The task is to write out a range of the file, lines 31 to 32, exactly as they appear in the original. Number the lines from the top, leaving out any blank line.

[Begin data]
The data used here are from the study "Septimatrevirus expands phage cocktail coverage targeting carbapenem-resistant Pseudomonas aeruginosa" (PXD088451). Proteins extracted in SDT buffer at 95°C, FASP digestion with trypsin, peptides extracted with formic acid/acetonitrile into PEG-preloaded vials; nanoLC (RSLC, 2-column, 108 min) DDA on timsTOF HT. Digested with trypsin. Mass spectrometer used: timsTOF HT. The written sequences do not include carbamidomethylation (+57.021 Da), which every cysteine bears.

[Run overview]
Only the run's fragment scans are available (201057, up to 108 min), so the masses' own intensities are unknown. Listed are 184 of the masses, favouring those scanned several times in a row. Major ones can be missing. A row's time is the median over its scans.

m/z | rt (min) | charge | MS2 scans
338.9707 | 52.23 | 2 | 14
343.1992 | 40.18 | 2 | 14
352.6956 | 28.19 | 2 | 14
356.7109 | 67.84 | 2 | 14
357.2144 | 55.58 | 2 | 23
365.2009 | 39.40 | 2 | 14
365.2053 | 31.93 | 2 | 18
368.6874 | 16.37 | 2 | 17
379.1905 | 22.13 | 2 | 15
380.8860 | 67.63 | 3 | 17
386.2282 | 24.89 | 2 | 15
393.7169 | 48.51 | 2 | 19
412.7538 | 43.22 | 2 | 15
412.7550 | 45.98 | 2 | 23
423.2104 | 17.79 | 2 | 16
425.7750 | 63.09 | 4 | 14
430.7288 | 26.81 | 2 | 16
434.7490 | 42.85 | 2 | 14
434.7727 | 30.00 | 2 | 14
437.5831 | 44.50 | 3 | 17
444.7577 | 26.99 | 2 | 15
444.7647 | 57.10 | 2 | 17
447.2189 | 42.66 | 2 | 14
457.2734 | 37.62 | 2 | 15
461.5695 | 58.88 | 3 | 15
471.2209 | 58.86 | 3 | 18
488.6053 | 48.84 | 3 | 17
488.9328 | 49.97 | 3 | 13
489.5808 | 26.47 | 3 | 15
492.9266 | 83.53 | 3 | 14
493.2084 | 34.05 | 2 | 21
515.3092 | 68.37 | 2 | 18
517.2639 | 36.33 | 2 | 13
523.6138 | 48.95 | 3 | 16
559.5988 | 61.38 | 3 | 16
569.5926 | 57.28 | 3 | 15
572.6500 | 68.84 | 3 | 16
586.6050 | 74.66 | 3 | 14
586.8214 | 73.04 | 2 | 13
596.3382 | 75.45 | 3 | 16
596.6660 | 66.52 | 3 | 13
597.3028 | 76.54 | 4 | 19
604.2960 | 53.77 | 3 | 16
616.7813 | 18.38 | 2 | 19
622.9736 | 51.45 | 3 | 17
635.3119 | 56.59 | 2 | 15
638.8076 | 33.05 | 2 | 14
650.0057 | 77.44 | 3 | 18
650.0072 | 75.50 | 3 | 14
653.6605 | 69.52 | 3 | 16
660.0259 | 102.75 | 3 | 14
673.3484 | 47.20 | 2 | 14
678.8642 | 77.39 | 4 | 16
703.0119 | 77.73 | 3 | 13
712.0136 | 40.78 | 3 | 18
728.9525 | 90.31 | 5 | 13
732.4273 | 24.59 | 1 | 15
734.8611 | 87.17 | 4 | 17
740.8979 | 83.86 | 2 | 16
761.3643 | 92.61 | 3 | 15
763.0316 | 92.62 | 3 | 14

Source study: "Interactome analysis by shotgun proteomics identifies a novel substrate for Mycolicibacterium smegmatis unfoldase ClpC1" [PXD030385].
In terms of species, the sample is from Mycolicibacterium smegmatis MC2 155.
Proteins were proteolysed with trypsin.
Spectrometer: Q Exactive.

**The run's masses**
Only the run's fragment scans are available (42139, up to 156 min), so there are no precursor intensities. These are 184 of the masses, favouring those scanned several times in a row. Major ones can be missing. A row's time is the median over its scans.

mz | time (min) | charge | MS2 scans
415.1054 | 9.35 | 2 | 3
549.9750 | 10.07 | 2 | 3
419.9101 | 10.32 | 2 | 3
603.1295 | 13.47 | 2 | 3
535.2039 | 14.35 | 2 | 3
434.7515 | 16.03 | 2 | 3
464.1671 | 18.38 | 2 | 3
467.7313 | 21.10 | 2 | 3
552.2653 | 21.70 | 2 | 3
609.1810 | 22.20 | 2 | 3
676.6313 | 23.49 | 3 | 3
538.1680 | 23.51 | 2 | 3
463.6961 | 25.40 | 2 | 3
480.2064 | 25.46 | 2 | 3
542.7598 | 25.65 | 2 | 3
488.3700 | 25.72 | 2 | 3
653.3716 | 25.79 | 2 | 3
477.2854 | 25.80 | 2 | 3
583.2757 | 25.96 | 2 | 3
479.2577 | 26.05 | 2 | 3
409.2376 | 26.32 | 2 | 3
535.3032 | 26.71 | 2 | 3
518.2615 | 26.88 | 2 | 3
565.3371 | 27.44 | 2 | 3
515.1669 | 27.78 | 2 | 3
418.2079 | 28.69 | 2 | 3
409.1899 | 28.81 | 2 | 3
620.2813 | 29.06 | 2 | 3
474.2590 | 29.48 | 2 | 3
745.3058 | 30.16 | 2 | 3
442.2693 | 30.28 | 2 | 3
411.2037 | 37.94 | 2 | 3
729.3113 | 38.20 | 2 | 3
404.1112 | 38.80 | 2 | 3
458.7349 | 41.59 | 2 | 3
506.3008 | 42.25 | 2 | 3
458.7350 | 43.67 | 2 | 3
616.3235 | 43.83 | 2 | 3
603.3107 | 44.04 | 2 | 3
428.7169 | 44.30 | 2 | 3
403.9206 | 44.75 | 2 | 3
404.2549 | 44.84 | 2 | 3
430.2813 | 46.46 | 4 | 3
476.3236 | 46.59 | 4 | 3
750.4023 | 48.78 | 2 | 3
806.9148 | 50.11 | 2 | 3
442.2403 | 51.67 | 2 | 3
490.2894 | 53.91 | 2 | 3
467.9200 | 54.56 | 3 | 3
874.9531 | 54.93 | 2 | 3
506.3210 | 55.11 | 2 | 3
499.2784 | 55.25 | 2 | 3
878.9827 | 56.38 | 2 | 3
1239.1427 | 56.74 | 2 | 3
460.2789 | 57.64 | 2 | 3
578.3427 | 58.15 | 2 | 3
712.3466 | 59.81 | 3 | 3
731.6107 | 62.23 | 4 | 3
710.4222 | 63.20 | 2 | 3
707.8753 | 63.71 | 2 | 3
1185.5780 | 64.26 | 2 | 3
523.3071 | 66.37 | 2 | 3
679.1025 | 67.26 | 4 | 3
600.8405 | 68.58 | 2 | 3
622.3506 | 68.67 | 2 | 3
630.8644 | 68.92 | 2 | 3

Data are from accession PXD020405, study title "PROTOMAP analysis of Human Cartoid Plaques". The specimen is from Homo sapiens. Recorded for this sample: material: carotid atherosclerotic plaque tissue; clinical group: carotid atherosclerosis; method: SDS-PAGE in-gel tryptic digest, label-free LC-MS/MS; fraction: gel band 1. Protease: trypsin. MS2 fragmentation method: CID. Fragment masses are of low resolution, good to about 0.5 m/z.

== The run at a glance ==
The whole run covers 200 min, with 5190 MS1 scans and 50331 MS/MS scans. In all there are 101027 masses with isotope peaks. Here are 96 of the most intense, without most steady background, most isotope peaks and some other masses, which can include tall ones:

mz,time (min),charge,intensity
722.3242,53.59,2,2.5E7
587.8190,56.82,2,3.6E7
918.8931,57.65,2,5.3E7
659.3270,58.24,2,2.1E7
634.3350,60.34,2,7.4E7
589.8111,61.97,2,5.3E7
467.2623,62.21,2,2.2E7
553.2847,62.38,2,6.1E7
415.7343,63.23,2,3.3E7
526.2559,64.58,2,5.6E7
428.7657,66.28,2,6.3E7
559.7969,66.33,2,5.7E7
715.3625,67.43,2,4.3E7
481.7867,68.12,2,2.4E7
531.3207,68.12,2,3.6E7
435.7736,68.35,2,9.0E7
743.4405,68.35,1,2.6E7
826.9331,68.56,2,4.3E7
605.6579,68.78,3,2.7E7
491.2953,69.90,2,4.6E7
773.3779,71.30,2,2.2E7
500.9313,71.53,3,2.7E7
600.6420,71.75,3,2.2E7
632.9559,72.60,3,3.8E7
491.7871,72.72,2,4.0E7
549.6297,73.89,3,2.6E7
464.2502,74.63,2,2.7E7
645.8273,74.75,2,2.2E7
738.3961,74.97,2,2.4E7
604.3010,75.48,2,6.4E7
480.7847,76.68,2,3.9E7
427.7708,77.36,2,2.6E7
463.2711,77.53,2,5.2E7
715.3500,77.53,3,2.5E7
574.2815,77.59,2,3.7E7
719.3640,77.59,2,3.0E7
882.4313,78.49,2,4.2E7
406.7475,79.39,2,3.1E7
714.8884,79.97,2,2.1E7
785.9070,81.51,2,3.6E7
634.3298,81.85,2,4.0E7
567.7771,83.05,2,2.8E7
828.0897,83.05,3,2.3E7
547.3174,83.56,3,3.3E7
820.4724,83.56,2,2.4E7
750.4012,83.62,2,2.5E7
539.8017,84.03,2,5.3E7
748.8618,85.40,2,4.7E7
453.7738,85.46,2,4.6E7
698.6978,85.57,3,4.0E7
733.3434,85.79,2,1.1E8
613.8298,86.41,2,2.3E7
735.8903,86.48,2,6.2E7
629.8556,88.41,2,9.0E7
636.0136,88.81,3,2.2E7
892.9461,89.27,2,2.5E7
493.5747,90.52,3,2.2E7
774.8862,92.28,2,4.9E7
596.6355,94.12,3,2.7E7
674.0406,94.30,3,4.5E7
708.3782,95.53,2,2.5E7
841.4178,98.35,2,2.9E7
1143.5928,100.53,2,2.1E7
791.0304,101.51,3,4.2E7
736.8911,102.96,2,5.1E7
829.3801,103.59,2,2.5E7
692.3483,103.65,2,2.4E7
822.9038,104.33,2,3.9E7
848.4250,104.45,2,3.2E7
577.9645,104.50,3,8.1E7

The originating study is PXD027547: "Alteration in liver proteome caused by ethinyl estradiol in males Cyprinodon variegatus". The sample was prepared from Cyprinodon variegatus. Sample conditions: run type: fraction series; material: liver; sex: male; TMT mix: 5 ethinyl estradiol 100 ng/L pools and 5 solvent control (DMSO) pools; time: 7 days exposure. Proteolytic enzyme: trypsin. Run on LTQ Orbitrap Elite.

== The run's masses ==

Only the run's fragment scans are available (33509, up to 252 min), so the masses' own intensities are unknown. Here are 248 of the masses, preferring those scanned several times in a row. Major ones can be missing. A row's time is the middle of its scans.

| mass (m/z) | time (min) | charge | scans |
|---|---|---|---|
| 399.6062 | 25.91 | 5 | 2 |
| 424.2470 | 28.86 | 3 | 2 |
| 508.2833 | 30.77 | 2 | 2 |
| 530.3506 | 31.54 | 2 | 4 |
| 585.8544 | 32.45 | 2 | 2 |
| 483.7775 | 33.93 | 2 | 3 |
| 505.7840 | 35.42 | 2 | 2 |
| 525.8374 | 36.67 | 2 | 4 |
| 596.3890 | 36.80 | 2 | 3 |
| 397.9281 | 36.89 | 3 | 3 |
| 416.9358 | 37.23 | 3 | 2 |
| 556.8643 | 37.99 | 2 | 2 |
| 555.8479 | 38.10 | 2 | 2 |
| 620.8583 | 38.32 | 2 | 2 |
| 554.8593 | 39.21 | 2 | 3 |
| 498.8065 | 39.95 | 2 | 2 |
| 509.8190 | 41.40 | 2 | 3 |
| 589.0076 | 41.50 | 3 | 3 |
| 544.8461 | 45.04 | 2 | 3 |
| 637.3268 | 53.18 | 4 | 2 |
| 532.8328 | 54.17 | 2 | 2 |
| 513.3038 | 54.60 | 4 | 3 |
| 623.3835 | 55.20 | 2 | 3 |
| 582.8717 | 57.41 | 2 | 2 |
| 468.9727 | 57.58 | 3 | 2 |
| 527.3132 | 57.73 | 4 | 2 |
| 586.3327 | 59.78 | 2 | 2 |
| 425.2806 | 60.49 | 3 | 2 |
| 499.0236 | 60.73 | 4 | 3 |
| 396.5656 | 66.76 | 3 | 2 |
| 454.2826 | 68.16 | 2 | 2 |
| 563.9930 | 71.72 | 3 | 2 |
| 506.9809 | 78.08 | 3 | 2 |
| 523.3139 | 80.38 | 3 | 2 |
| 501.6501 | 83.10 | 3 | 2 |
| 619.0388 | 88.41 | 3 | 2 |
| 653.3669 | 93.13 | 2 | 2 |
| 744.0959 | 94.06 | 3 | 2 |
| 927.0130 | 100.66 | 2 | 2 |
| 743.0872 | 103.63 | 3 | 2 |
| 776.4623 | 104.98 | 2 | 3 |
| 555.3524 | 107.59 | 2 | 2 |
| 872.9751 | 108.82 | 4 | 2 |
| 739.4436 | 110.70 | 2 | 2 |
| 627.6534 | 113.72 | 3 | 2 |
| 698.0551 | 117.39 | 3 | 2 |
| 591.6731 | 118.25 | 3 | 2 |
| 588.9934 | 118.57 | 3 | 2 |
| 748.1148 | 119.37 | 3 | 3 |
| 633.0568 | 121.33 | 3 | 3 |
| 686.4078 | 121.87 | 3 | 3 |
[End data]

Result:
488.6053 | 48.84 | 3 | 17
488.9328 | 49.97 | 3 | 13